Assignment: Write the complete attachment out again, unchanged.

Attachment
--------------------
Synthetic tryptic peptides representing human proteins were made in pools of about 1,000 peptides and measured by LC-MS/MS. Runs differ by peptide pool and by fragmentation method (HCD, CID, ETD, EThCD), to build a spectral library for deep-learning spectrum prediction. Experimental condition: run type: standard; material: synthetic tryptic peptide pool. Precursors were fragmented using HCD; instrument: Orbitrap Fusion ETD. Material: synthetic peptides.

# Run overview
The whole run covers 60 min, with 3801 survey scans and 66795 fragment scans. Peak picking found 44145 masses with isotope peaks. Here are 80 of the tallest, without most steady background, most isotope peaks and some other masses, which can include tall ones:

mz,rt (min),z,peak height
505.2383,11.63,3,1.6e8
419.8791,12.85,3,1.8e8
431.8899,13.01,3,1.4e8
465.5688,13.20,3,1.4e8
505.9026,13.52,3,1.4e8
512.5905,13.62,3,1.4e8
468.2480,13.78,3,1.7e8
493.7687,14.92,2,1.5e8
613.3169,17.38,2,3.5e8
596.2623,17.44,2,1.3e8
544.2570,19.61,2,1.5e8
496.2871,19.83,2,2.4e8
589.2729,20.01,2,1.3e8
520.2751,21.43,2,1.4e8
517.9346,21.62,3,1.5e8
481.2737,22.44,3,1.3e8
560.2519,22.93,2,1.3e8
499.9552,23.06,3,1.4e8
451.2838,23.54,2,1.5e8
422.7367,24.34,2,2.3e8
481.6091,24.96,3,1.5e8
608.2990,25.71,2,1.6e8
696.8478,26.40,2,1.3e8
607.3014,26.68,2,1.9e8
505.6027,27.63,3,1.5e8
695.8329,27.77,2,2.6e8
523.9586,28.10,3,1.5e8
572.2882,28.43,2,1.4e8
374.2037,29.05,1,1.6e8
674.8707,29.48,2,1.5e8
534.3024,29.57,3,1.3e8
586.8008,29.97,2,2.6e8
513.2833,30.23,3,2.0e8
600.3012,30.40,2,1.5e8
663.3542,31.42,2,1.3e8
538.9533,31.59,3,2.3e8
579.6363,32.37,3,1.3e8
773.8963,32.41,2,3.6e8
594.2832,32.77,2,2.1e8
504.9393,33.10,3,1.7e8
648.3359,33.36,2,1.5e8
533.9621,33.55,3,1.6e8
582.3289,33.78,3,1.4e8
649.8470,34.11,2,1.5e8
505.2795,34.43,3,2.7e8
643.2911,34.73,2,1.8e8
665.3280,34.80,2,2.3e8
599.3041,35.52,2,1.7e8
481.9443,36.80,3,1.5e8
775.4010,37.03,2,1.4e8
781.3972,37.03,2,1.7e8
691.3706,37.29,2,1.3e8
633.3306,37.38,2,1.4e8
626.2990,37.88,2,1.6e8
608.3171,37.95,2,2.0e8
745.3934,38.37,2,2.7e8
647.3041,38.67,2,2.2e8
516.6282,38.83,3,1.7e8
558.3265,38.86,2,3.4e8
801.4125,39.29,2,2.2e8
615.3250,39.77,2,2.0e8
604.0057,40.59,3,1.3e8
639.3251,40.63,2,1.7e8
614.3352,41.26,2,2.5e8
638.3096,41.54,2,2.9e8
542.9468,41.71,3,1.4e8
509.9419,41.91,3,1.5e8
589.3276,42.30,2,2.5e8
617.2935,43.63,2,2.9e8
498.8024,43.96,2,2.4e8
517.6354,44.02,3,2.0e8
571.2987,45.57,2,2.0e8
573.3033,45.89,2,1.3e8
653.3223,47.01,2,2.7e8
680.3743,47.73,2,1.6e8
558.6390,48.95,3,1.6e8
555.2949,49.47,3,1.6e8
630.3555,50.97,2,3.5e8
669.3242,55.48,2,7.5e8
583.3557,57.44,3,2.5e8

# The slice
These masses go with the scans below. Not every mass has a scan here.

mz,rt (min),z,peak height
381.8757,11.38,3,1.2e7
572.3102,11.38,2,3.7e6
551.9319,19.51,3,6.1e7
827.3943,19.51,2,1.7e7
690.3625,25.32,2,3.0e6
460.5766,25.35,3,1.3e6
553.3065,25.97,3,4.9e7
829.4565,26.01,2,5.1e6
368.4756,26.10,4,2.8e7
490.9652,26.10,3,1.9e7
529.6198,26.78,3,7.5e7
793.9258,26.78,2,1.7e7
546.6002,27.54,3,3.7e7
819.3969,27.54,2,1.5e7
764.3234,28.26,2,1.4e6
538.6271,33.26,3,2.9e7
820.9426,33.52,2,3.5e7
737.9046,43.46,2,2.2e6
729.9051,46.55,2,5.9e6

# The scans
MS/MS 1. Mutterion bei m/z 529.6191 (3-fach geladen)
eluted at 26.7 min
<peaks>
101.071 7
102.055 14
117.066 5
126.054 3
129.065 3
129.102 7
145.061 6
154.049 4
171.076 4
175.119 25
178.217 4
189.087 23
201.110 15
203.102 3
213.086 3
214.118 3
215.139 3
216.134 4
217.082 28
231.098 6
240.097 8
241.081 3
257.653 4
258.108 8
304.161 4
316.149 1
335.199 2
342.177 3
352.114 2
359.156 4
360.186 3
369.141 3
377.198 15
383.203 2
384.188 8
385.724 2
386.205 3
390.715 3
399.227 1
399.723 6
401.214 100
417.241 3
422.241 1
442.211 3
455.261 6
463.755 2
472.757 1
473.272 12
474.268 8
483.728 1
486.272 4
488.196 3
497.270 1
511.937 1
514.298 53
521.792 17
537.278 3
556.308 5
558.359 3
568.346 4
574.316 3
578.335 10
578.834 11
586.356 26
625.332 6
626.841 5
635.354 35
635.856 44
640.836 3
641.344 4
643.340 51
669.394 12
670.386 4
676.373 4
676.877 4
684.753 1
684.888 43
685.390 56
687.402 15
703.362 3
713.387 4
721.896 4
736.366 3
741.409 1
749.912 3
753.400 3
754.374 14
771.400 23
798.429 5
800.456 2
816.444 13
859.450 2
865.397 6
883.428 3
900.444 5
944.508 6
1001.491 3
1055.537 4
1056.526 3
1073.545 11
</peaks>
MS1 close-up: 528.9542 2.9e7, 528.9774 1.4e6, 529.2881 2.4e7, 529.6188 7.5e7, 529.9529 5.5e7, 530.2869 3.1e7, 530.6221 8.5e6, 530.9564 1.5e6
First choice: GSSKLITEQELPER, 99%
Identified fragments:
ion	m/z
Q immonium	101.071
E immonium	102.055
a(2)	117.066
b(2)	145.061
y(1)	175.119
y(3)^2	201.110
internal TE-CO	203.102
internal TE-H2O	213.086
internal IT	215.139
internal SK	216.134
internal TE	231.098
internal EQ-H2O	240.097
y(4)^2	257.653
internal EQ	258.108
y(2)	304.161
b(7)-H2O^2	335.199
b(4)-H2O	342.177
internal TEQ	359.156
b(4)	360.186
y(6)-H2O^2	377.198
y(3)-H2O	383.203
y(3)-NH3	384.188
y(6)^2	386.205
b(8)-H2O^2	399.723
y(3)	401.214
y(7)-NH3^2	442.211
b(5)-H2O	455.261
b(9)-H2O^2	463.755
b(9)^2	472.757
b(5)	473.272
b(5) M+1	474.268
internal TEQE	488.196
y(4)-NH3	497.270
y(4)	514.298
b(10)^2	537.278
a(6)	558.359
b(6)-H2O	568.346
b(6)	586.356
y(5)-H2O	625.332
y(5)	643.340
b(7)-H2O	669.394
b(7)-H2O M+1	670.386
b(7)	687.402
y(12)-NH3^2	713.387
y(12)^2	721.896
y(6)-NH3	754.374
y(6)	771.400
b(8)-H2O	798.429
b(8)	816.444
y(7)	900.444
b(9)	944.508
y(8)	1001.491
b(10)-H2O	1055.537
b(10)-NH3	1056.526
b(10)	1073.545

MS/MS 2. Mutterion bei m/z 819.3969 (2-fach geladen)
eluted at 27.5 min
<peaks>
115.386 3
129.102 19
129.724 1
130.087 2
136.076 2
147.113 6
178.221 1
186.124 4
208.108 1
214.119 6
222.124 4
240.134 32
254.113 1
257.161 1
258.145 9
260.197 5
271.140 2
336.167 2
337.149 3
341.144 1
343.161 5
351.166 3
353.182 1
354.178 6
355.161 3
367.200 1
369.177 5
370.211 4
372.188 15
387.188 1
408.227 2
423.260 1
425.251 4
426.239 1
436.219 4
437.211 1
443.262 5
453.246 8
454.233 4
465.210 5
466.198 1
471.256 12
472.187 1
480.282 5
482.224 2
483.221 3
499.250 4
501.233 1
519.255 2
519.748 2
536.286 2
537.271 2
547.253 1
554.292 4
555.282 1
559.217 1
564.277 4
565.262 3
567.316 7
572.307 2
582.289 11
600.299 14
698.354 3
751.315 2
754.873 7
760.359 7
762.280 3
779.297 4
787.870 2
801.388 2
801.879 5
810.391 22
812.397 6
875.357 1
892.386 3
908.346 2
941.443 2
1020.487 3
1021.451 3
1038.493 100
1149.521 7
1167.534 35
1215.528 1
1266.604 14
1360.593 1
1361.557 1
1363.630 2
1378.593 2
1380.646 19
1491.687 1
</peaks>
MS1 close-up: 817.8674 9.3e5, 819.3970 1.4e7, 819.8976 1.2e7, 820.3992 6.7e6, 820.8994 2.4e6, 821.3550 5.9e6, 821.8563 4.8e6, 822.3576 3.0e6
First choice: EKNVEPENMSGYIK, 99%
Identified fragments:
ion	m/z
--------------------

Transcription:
Synthetic tryptic peptides representing human proteins were made in pools of about 1,000 peptides and measured by LC-MS/MS. Runs differ by peptide pool and by fragmentation method (HCD, CID, ETD, EThCD), to build a spectral library for deep-learning spectrum prediction. Experimental condition: run type: standard; material: synthetic tryptic peptide pool. Precursors were fragmented using HCD; instrument: Orbitrap Fusion ETD. Material: synthetic peptides.

# Run overview
The whole run covers 60 min, with 3801 survey scans and 66795 fragment scans. Peak picking found 44145 masses with isotope peaks. Here are 80 of the tallest, without most steady background, most isotope peaks and some other masses, which can include tall ones:

mz,rt (min),z,peak height
505.2383,11.63,3,1.6e8
419.8791,12.85,3,1.8e8
431.8899,13.01,3,1.4e8
465.5688,13.20,3,1.4e8
505.9026,13.52,3,1.4e8
512.5905,13.62,3,1.4e8
468.2480,13.78,3,1.7e8
493.7687,14.92,2,1.5e8
613.3169,17.38,2,3.5e8
596.2623,17.44,2,1.3e8
544.2570,19.61,2,1.5e8
496.2871,19.83,2,2.4e8
589.2729,20.01,2,1.3e8
520.2751,21.43,2,1.4e8
517.9346,21.62,3,1.5e8
481.2737,22.44,3,1.3e8
560.2519,22.93,2,1.3e8
499.9552,23.06,3,1.4e8
451.2838,23.54,2,1.5e8
422.7367,24.34,2,2.3e8
481.6091,24.96,3,1.5e8
608.2990,25.71,2,1.6e8
696.8478,26.40,2,1.3e8
607.3014,26.68,2,1.9e8
505.6027,27.63,3,1.5e8
695.8329,27.77,2,2.6e8
523.9586,28.10,3,1.5e8
572.2882,28.43,2,1.4e8
374.2037,29.05,1,1.6e8
674.8707,29.48,2,1.5e8
534.3024,29.57,3,1.3e8
586.8008,29.97,2,2.6e8
513.2833,30.23,3,2.0e8
600.3012,30.40,2,1.5e8
663.3542,31.42,2,1.3e8
538.9533,31.59,3,2.3e8
579.6363,32.37,3,1.3e8
773.8963,32.41,2,3.6e8
594.2832,32.77,2,2.1e8
504.9393,33.10,3,1.7e8
648.3359,33.36,2,1.5e8
533.9621,33.55,3,1.6e8
582.3289,33.78,3,1.4e8
649.8470,34.11,2,1.5e8
505.2795,34.43,3,2.7e8
643.2911,34.73,2,1.8e8
665.3280,34.80,2,2.3e8
599.3041,35.52,2,1.7e8
481.9443,36.80,3,1.5e8
775.4010,37.03,2,1.4e8
781.3972,37.03,2,1.7e8
691.3706,37.29,2,1.3e8
633.3306,37.38,2,1.4e8
626.2990,37.88,2,1.6e8
608.3171,37.95,2,2.0e8
745.3934,38.37,2,2.7e8
647.3041,38.67,2,2.2e8
516.6282,38.83,3,1.7e8
558.3265,38.86,2,3.4e8
801.4125,39.29,2,2.2e8
615.3250,39.77,2,2.0e8
604.0057,40.59,3,1.3e8
639.3251,40.63,2,1.7e8
614.3352,41.26,2,2.5e8
638.3096,41.54,2,2.9e8
542.9468,41.71,3,1.4e8
509.9419,41.91,3,1.5e8
589.3276,42.30,2,2.5e8
617.2935,43.63,2,2.9e8
498.8024,43.96,2,2.4e8
517.6354,44.02,3,2.0e8
571.2987,45.57,2,2.0e8
573.3033,45.89,2,1.3e8
653.3223,47.01,2,2.7e8
680.3743,47.73,2,1.6e8
558.6390,48.95,3,1.6e8
555.2949,49.47,3,1.6e8
630.3555,50.97,2,3.5e8
669.3242,55.48,2,7.5e8
583.3557,57.44,3,2.5e8

# The slice
These masses go with the scans below. Not every mass has a scan here.

mz,rt (min),z,peak height
381.8757,11.38,3,1.2e7
572.3102,11.38,2,3.7e6
551.9319,19.51,3,6.1e7
827.3943,19.51,2,1.7e7
690.3625,25.32,2,3.0e6
460.5766,25.35,3,1.3e6
553.3065,25.97,3,4.9e7
829.4565,26.01,2,5.1e6
368.4756,26.10,4,2.8e7
490.9652,26.10,3,1.9e7
529.6198,26.78,3,7.5e7
793.9258,26.78,2,1.7e7
546.6002,27.54,3,3.7e7
819.3969,27.54,2,1.5e7
764.3234,28.26,2,1.4e6
538.6271,33.26,3,2.9e7
820.9426,33.52,2,3.5e7
737.9046,43.46,2,2.2e6
729.9051,46.55,2,5.9e6

# The scans
MS/MS 1. Mutterion bei m/z 529.6191 (3-fach geladen)
eluted at 26.7 min
<peaks>
101.071 7
102.055 14
117.066 5
126.054 3
129.065 3
129.102 7
145.061 6
154.049 4
171.076 4
175.119 25
178.217 4
189.087 23
201.110 15
203.102 3
213.086 3
214.118 3
215.139 3
216.134 4
217.082 28
231.098 6
240.097 8
241.081 3
257.653 4
258.108 8
304.161 4
316.149 1
335.199 2
342.177 3
352.114 2
359.156 4
360.186 3
369.141 3
377.198 15
383.203 2
384.188 8
385.724 2
386.205 3
390.715 3
399.227 1
399.723 6
401.214 100
417.241 3
422.241 1
442.211 3
455.261 6
463.755 2
472.757 1
473.272 12
474.268 8
483.728 1
486.272 4
488.196 3
497.270 1
511.937 1
514.298 53
521.792 17
537.278 3
556.308 5
558.359 3
568.346 4
574.316 3
578.335 10
578.834 11
586.356 26
625.332 6
626.841 5
635.354 35
635.856 44
640.836 3
641.344 4
643.340 51
669.394 12
670.386 4
676.373 4
676.877 4
684.753 1
684.888 43
685.390 56
687.402 15
703.362 3
713.387 4
721.896 4
736.366 3
741.409 1
749.912 3
753.400 3
754.374 14
771.400 23
798.429 5
800.456 2
816.444 13
859.450 2
865.397 6
883.428 3
900.444 5
944.508 6
1001.491 3
1055.537 4
1056.526 3
1073.545 11
</peaks>
MS1 close-up: 528.9542 2.9e7, 528.9774 1.4e6, 529.2881 2.4e7, 529.6188 7.5e7, 529.9529 5.5e7, 530.2869 3.1e7, 530.6221 8.5e6, 530.9564 1.5e6
First choice: GSSKLITEQELPER, 99%
Identified fragments:
ion	m/z
Q immonium	101.071
E immonium	102.055
a(2)	117.066
b(2)	145.061
y(1)	175.119
y(3)^2	201.110
internal TE-CO	203.102
internal TE-H2O	213.086
internal IT	215.139
internal SK	216.134
internal TE	231.098
internal EQ-H2O	240.097
y(4)^2	257.653
internal EQ	258.108
y(2)	304.161
b(7)-H2O^2	335.199
b(4)-H2O	342.177
internal TEQ	359.156
b(4)	360.186
y(6)-H2O^2	377.198
y(3)-H2O	383.203
y(3)-NH3	384.188
y(6)^2	386.205
b(8)-H2O^2	399.723
y(3)	401.214
y(7)-NH3^2	442.211
b(5)-H2O	455.261
b(9)-H2O^2	463.755
b(9)^2	472.757
b(5)	473.272
b(5) M+1	474.268
internal TEQE	488.196
y(4)-NH3	497.270
y(4)	514.298
b(10)^2	537.278
a(6)	558.359
b(6)-H2O	568.346
b(6)	586.356
y(5)-H2O	625.332
y(5)	643.340
b(7)-H2O	669.394
b(7)-H2O M+1	670.386
b(7)	687.402
y(12)-NH3^2	713.387
y(12)^2	721.896
y(6)-NH3	754.374
y(6)	771.400
b(8)-H2O	798.429
b(8)	816.444
y(7)	900.444
b(9)	944.508
y(8)	1001.491
b(10)-H2O	1055.537
b(10)-NH3	1056.526
b(10)	1073.545

MS/MS 2. Mutterion bei m/z 819.3969 (2-fach geladen)
eluted at 27.5 min
<peaks>
115.386 3
129.102 19
129.724 1
130.087 2
136.076 2
147.113 6
178.221 1
186.124 4
208.108 1
214.119 6
222.124 4
240.134 32
254.113 1
257.161 1
258.145 9
260.197 5
271.140 2
336.167 2
337.149 3
341.144 1
343.161 5
351.166 3
353.182 1
354.178 6
355.161 3
367.200 1
369.177 5
370.211 4
372.188 15
387.188 1
408.227 2
423.260 1
425.251 4
426.239 1
436.219 4
437.211 1
443.262 5
453.246 8
454.233 4
465.210 5
466.198 1
471.256 12
472.187 1
480.282 5
482.224 2
483.221 3
499.250 4
501.233 1
519.255 2
519.748 2
536.286 2
537.271 2
547.253 1
554.292 4
555.282 1
559.217 1
564.277 4
565.262 3
567.316 7
572.307 2
582.289 11
600.299 14
698.354 3
751.315 2
754.873 7
760.359 7
762.280 3
779.297 4
787.870 2
801.388 2
801.879 5
810.391 22
812.397 6
875.357 1
892.386 3
908.346 2
941.443 2
1020.487 3
1021.451 3
1038.493 100
1149.521 7
1167.534 35
1215.528 1
1266.604 14
1360.593 1
1361.557 1
1363.630 2
1378.593 2
1380.646 19
1491.687 1
</peaks>
MS1 close-up: 817.8674 9.3e5, 819.3970 1.4e7, 819.8976 1.2e7, 820.3992 6.7e6, 820.8994 2.4e6, 821.3550 5.9e6, 821.8563 4.8e6, 822.3576 3.0e6
First choice: EKNVEPENMSGYIK, 99%
Identified fragments:
ion	m/z